Federal Employment Minister Jason Kenney called a new moratorium on the fast-food industry's use of the temporary foreign worker program a "wake-up call" to employers that they should be taking a long, hard look across the country for Canadians to fill vacant jobs.I wonder if MacDonalds CEO John Betts still thinks that Kenney "knows his stuff from a business person’s perspective."
What Kenney is telling employers is, smarten up!
Because I'm afraid that one of the "perspectives" that employers unfortunately like about Temporary Foreign Workers is that they have no life here in Canada.
They have no kids taking hockey lessons, no daycare centre to get to before it closes, no spouse doing shift-work, no parents to drive to doctor appointments, no mortgage to pay, no lawn to mow, no "take your child to work" day. So the TFWs can work bizarre split shifts, they can come into work at a moment's notice, they're willing to work whatever overtime they can get, and they don't worry about whether their job has any kind of future.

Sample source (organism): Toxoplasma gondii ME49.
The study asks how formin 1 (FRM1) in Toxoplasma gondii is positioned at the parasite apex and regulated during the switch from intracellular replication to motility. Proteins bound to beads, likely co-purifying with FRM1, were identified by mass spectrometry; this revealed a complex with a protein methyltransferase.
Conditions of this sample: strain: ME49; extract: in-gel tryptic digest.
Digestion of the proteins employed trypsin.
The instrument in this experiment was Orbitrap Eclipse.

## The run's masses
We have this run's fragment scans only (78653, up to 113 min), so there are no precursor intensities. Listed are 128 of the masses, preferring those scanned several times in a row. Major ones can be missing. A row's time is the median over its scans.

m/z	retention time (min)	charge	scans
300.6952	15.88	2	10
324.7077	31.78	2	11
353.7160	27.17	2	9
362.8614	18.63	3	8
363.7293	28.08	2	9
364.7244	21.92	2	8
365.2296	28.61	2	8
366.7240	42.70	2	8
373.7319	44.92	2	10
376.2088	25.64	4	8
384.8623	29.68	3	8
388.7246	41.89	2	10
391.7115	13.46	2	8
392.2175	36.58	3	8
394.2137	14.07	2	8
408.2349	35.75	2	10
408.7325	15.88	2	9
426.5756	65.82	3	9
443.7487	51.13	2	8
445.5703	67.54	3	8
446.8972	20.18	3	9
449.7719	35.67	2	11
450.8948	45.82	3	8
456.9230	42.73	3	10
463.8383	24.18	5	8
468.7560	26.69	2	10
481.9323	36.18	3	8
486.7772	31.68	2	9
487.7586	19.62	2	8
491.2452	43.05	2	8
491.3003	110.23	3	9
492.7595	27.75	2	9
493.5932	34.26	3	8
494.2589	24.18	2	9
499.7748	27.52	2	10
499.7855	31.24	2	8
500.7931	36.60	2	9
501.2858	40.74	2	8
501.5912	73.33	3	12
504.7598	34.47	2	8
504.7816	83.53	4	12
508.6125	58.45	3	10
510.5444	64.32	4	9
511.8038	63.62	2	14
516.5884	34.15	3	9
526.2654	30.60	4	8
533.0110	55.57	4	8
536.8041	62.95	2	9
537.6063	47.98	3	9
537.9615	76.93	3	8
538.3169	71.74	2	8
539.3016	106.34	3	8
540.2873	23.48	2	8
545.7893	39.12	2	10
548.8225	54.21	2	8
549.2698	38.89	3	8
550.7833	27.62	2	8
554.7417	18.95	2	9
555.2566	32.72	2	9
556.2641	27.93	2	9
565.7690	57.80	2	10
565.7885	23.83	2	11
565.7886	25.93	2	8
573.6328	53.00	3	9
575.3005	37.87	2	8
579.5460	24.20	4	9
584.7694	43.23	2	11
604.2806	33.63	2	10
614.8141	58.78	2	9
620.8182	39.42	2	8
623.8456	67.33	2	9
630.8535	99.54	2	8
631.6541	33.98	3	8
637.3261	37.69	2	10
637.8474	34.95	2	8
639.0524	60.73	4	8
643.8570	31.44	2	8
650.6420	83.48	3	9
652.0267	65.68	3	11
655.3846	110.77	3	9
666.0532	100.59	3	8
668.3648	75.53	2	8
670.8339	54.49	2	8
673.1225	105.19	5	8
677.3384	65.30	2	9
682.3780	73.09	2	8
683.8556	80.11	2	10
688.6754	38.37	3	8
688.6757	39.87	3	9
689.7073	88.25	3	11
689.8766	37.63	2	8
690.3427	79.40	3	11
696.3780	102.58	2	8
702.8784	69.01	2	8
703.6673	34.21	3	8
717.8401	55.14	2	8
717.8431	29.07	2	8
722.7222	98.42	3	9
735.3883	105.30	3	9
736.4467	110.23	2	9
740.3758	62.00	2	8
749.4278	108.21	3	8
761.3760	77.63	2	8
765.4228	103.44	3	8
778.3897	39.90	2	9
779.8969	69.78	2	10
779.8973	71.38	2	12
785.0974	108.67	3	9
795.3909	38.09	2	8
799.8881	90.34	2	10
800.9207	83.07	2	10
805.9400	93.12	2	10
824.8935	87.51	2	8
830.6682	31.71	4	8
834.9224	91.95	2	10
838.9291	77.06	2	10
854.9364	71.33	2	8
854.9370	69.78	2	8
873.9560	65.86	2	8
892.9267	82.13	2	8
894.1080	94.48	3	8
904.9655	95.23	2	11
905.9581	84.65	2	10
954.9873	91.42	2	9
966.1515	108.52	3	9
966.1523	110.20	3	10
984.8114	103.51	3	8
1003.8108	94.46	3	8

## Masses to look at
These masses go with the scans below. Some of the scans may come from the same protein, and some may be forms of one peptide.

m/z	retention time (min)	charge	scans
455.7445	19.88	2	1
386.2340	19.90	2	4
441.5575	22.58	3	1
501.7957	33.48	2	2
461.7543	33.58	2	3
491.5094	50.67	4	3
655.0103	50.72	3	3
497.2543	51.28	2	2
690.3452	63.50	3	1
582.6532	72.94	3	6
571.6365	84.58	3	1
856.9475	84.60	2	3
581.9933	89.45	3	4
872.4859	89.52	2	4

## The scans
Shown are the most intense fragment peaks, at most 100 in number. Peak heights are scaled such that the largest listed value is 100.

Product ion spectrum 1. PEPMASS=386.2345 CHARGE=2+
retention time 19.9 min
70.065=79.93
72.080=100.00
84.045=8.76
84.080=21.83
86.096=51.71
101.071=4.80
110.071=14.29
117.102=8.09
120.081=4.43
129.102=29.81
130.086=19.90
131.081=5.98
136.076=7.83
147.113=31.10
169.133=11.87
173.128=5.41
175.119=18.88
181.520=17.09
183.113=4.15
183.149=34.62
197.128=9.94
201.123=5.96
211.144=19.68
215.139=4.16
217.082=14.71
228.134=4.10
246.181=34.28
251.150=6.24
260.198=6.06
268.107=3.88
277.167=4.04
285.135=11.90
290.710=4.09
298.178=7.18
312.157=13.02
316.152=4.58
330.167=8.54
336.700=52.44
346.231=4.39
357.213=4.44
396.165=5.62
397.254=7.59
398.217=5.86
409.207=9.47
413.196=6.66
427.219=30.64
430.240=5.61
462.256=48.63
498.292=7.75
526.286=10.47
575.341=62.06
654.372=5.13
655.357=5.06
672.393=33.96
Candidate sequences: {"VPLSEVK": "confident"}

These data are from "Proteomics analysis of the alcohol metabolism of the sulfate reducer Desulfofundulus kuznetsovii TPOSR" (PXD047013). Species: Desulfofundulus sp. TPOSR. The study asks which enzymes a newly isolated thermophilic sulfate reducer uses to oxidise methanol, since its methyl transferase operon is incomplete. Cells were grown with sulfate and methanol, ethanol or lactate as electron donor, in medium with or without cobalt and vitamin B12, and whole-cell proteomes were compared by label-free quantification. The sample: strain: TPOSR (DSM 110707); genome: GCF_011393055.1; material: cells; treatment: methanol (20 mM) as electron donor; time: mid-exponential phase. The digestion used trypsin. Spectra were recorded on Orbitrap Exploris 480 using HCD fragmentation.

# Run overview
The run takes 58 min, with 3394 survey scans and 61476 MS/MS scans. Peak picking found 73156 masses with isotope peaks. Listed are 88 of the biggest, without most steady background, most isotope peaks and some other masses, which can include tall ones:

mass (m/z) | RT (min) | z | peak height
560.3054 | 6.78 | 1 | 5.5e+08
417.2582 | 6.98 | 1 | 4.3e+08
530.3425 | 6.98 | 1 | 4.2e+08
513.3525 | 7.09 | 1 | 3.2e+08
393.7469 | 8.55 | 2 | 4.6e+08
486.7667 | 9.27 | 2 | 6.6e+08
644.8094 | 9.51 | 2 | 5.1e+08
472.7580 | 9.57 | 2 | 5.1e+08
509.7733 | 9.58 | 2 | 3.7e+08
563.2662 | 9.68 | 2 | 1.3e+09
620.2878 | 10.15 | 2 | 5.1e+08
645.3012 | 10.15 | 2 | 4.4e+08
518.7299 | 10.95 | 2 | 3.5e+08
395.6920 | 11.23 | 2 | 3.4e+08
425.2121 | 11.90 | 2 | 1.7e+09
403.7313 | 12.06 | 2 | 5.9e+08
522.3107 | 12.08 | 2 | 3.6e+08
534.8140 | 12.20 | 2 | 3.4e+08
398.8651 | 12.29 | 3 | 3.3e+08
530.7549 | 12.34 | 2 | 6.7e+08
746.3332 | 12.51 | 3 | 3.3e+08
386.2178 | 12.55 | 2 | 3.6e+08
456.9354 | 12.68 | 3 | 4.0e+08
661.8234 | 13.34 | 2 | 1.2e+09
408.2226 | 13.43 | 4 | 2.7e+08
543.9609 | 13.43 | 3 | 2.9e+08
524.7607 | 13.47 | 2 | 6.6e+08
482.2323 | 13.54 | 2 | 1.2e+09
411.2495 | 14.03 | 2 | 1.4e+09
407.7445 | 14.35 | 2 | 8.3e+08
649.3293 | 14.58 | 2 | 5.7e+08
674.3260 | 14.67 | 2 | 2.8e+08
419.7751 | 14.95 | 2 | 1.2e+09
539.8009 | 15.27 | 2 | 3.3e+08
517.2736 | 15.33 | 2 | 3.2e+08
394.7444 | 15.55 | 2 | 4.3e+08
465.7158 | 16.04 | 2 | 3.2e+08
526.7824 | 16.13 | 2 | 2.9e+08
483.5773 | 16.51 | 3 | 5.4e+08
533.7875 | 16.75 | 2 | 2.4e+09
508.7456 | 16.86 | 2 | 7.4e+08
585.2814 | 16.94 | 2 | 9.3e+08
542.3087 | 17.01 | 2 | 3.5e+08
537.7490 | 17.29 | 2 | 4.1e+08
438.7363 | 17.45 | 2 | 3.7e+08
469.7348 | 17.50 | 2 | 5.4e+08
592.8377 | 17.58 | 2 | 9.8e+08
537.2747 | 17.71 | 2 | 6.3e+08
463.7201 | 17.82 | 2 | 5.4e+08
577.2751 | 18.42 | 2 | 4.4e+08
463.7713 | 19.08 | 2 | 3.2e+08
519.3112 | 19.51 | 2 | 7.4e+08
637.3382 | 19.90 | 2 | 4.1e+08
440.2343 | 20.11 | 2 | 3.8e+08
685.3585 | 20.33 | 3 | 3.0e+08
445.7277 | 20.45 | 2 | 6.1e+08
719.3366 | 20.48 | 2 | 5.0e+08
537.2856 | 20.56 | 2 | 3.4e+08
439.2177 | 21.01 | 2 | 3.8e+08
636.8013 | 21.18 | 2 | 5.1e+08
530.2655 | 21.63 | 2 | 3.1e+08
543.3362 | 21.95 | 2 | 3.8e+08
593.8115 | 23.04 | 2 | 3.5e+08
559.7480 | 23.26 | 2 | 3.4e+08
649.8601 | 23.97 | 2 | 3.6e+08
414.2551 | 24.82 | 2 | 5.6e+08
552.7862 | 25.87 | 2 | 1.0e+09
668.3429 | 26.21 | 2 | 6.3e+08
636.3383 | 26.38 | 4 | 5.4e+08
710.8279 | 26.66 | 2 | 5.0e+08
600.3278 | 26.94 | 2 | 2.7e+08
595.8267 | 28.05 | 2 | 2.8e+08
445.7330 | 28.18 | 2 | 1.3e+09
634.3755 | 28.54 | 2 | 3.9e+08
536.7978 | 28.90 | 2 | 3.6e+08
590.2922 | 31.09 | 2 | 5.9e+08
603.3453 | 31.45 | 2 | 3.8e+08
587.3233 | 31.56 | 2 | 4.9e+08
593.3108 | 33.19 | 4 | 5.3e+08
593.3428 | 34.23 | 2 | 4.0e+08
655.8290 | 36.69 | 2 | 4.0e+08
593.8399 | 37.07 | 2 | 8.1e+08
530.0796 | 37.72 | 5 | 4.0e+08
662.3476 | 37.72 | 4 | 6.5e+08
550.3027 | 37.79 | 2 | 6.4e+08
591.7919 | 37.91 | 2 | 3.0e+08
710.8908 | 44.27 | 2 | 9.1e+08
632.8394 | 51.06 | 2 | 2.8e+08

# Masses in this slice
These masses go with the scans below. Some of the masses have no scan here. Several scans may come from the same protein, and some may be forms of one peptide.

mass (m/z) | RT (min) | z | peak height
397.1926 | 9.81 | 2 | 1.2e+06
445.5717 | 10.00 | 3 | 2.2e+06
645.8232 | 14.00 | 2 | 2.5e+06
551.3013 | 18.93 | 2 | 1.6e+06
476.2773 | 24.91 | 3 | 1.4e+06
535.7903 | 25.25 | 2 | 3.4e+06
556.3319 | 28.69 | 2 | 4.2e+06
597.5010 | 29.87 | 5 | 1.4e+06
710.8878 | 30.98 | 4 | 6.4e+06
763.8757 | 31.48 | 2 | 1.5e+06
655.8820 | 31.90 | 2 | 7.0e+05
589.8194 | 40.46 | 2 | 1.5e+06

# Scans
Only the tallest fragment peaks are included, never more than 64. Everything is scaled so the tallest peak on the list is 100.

Canadian employees, on the other hand -- and immigrants, too -- have a life outside of work. They quite reasonably expect their workplace will recognize this, and will occasionally accommodate its demands. They expect their employer to respect their families, and their communities. They say "no" to oddball shifts and excessive overtime.
Every now and then they even leave work to vote!
CFIB president Dan Kelley thinks Canadians don't have a work ethic. But what we do have is a life!
Immigrants, too, are trying to have careers here, wanting to bring their families with them and grow with their communities. In making it more difficult for immigrants to come here, the Harper Cons have let down Canada. More TFWs, nice people that they are, are not a substitute for citizens or prospective citizens who want to build their lives here.